DC blocking caps ?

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Hi Robert, even for small voltages like 5 Volts, reversing the polarity of a capacitor in a circuit can lead to self destruction. Some polar capacitor may have a small endurance to reverse polarity but I would not count on it for long term stability.

If you want to use the capacitor to block DC from the audio signal, a polarised cap should not be used for sake of audio quality, but there is no destruction if you use it for a .5 V audio signal.

Please describe more the DC voltages, the shematic and the type of capacitor you would like to use !
These are on audio lines, so the DC is quite low, but almost all of the schematics I've reviewed show polarized DC blocking caps on the audio lines. Some of the DC blocking ones are 10u and I am not even sure I've seen non-polarized in these ??? Many I've seen are .1 or .01 and these I've found in non-polarized ceramic disc.

Why do you not recommend polarized caps for audio quality?
Film capacitors are usually recommended for performance, there is plenty of literature on this all over internet / in books, they are never polarised. Electrolytic capacitors are polarised unless specified otherwise. Paper dielectric is supposed to sound best, followed by metalized paper, metalized polypropylene, propylene, and electrolytic. For some people, or some audio systems, it makes no difference. So take this with a grain of salt.
Consider connecting two in series with the positive ends conected together. obviously each of the 2 has to be 2X the size of a single cap for the correct lower cutoff frequency. putting a film cap in parallel will help as well.

I learned (from Jim Williams at Linear Tech in one of his ap-notes) that when you are in the noise measurement biz you want the capacitor with extremely low leakage. A good wet-slug tantalum will set you back about as much as a vintage Bordeaux.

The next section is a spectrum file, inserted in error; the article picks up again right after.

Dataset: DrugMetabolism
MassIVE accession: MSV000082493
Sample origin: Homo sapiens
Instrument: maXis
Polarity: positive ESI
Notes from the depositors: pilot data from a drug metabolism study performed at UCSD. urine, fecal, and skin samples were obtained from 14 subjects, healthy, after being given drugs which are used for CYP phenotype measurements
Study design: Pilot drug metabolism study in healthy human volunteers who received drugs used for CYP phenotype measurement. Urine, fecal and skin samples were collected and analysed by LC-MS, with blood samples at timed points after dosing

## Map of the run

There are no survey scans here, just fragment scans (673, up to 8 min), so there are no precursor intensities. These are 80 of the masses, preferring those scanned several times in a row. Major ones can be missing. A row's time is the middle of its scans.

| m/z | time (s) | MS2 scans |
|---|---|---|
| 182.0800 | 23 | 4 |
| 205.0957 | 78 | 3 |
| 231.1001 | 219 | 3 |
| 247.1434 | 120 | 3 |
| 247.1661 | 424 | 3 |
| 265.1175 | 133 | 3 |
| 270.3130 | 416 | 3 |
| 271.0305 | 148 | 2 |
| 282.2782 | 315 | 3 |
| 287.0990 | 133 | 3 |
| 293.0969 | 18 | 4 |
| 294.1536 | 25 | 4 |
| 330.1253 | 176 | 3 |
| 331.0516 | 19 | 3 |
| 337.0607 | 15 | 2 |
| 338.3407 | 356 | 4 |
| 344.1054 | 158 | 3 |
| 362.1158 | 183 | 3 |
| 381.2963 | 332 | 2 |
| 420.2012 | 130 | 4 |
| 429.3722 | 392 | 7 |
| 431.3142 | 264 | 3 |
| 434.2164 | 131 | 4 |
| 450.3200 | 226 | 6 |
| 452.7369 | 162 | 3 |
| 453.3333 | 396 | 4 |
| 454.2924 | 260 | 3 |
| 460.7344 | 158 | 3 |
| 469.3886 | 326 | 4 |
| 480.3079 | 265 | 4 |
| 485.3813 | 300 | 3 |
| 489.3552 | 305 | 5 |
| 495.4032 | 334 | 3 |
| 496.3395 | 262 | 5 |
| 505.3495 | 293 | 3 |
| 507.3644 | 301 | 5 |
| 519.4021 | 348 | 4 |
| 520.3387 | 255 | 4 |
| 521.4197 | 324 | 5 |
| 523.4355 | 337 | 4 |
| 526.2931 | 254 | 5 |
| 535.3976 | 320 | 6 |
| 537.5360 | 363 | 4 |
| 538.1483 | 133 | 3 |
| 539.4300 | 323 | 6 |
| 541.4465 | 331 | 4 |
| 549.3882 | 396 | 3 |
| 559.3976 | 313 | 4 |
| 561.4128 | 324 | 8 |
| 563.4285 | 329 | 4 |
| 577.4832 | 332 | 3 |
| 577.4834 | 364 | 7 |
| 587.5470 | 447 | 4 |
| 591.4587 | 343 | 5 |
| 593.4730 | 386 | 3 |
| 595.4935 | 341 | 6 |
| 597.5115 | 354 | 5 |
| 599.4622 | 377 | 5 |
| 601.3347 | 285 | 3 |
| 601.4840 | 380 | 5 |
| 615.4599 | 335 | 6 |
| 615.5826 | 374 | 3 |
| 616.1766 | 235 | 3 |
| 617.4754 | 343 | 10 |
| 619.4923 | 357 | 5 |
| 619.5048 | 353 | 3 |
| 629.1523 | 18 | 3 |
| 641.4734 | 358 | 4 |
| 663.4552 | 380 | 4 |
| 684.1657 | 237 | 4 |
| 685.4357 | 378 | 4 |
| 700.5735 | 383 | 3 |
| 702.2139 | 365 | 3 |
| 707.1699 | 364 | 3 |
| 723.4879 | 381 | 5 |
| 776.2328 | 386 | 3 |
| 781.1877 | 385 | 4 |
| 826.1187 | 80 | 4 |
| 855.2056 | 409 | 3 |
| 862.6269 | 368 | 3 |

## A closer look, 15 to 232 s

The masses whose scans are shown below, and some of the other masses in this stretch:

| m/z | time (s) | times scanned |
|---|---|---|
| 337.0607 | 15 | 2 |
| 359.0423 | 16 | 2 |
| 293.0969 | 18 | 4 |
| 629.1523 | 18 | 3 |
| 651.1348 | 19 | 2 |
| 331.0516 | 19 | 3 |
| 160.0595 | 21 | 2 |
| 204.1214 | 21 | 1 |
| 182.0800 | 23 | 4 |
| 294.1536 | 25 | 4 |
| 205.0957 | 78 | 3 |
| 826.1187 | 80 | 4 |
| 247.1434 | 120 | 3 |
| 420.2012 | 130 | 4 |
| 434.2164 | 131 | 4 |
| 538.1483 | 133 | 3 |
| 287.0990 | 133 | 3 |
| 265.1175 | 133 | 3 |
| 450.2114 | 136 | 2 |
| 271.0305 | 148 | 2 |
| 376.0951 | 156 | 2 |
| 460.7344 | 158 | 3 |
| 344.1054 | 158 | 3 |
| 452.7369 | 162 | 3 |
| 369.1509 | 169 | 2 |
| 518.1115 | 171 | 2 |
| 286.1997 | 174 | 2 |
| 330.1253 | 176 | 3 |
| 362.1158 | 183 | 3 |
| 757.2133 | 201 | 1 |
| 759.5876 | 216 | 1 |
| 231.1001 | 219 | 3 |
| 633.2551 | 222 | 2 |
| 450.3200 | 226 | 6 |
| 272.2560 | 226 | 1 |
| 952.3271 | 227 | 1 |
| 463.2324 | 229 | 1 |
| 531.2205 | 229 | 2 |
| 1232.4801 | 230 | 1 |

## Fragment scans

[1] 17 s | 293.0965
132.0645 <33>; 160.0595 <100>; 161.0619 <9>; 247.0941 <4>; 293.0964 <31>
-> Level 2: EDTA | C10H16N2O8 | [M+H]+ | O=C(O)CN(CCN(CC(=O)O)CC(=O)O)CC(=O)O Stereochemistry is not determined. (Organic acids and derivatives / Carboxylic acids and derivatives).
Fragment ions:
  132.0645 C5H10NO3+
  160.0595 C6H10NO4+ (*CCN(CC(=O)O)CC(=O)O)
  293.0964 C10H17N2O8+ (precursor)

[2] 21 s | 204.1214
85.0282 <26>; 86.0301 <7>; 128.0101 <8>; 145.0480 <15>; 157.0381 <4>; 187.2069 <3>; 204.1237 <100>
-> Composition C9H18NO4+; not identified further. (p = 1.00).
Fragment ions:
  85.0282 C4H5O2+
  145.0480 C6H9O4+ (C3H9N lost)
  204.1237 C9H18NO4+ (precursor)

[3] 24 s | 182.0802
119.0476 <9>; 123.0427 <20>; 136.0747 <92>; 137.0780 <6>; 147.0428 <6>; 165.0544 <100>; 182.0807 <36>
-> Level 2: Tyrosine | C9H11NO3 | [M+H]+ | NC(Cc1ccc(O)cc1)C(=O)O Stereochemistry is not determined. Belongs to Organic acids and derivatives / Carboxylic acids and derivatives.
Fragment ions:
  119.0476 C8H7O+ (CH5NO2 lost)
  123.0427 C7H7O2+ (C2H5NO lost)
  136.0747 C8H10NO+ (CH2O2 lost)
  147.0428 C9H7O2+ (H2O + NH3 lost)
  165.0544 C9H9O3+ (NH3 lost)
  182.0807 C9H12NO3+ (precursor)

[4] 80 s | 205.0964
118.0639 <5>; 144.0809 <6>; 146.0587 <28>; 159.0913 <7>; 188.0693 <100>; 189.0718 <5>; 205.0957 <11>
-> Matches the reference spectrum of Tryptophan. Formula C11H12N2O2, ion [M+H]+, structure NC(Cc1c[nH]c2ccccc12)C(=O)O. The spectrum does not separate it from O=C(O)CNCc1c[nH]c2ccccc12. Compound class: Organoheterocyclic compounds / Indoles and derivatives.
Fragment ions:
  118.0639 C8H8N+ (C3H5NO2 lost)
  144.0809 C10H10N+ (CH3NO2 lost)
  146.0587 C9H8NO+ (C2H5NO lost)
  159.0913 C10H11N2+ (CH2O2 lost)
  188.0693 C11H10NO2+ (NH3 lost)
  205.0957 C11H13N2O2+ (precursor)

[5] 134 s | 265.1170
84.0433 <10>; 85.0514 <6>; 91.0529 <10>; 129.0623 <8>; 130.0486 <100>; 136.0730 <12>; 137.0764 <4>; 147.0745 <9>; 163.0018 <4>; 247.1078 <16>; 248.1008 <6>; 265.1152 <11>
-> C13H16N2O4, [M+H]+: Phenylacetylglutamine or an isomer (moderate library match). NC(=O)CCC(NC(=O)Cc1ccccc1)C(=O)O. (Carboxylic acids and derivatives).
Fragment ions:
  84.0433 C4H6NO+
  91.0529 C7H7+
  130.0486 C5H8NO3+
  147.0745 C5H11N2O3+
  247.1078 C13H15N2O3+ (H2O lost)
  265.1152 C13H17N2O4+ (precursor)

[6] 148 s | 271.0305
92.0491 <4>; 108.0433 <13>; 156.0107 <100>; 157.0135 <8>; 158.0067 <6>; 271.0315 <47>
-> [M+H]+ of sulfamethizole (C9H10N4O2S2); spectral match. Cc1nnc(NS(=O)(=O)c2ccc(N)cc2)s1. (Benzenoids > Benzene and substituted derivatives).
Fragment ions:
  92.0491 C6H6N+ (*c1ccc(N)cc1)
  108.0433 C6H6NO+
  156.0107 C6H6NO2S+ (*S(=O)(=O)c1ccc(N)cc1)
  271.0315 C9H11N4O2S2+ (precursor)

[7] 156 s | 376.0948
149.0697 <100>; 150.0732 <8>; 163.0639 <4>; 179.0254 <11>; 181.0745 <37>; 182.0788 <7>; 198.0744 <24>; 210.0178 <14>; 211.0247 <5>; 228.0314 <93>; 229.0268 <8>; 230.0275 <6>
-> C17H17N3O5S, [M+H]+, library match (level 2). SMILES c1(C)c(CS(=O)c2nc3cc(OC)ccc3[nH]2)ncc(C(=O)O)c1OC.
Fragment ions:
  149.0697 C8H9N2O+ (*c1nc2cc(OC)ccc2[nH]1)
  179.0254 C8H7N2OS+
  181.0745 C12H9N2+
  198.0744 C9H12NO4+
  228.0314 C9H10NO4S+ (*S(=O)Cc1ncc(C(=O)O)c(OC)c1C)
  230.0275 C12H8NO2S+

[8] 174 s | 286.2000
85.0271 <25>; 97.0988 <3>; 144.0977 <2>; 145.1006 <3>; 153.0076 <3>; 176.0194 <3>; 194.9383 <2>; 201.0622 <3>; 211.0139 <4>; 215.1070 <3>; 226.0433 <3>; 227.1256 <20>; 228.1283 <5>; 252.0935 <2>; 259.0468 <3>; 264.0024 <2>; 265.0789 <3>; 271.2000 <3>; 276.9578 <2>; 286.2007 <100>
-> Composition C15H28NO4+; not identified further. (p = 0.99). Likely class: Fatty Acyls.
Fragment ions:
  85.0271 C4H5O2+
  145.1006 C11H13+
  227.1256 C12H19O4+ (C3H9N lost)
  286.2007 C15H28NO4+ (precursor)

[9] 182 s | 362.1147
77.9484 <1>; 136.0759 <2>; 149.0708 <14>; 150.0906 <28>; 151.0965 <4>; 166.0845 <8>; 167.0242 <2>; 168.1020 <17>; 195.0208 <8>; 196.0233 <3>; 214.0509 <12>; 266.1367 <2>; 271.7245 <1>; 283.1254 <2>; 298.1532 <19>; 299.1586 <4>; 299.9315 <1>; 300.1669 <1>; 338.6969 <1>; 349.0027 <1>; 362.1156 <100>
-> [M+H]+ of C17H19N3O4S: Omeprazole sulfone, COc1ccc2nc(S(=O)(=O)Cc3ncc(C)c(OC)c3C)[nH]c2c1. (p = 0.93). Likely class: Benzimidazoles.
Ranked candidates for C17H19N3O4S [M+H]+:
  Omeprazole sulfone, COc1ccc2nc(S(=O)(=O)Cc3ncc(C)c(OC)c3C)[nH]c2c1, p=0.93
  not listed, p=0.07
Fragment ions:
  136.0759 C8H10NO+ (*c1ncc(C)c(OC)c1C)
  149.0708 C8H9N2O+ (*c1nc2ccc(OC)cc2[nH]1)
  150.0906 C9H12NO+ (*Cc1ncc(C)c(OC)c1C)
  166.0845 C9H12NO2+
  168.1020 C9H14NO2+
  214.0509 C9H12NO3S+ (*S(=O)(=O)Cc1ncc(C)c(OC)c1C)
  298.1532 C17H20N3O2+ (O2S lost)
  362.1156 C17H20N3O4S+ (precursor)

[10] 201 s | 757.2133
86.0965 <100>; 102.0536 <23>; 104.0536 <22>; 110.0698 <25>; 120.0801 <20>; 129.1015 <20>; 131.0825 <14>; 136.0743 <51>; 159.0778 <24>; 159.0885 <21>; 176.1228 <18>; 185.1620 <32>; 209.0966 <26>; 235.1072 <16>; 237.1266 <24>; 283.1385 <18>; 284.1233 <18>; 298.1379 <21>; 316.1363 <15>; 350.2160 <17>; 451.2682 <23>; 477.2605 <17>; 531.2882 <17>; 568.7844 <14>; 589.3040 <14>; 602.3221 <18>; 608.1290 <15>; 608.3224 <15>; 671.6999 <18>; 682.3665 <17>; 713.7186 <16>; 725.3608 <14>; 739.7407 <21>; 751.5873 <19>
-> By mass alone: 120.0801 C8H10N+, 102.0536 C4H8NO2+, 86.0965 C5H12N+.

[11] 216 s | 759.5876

In any event, required reading is the article on capacitor selection on Walt Jung's website.
People can sometimes get too excited about eliminating electrolytic capacitors from audio circuits. Provided they don't carry much audio current, have DC bias and do not form the dominant LF pole, then in most places they don't do too much harm. A good circuit with electrolytics in appropriate places will usually sound better than a poor circuit with more exotic components. Deliberately avoiding electrolytics may force you to use complicated circuits which can bring their own problems.
Thanks for all the great info ! This is a car audio device, so in most cases external noise is more a factor than anything else. I am just trying to understand the basic circuit design, and components.

The puzzling thing was the circuit showed polarized dc blocking caps on the audio inputs and I installed them backwards and it didn't seem to affect anything.
Elna Silmics (as mentioned above) are reasonably priced and sound good too.

I recently refurbished a B&K ST-140 and used Silmics with good results. There is a 47uF capacitor on the input and the original was a little no-name Taiwan electrolytic. It could have been my imagination, but replacing it with a Silmic resulted in a cleaner, less muffled sound.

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...for DC blocking? It seems people use ceramic...

Ceramic caps in audio are usually recommended for supply bypassing only (i.e. between supply rails and ground). They are not normally recommended in the signal path.

What are the best "small" cap type to use for DC blocking? ...the circuit calls for 10u (and polarized).

DC blocking caps in the signal path do not need to be polarised. The schematic will show a polarised cap because for 10uF a polarised electrolytic is cheapest and smallest.

Film caps are available in 10uF, and will give better sound and be more reliable in the long term, if you can fit them on your board. AFAIK, polyester/mylar are physically the smallest.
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the input of an amp often has a low voltage offset.
A polarised input cap should be aligned to match that input offset.

Electrolytics are often specified as suitable for +-1Vdc without damage or degradation.
Audio signals can easily exceed that 1Vpk threshold. If one then adds on the input offset you can have upto 3Vpk across an input cap, (and 2Vpk in the other direction). This demands it is aligned to put the least stress on the electrolytic.
Normal audio signals do not add to the peak voltage across a capacitor, unless the capacitor is blocking significant amounts of lower frequencies. Remember, any signal voltage developed across a coupling capacitor is not seen by whatever comes next. If you had a 6V signal sitting on a 1V DC level then you could pass it with a 3V limit coupling capacitor (provided there is no sub-LF present). However, in practice you need to take account of start-up level shifts which may be much larger (and slower) than audio signals.
how do these threads get so many posts without earlier mention of Bateman's "Capacitor Sound" article's recommendation of biPolar Al Electors with full thickness oxide grown on both foils being the best measuring if you have to use Electrolytics - higher V rating also improved distortion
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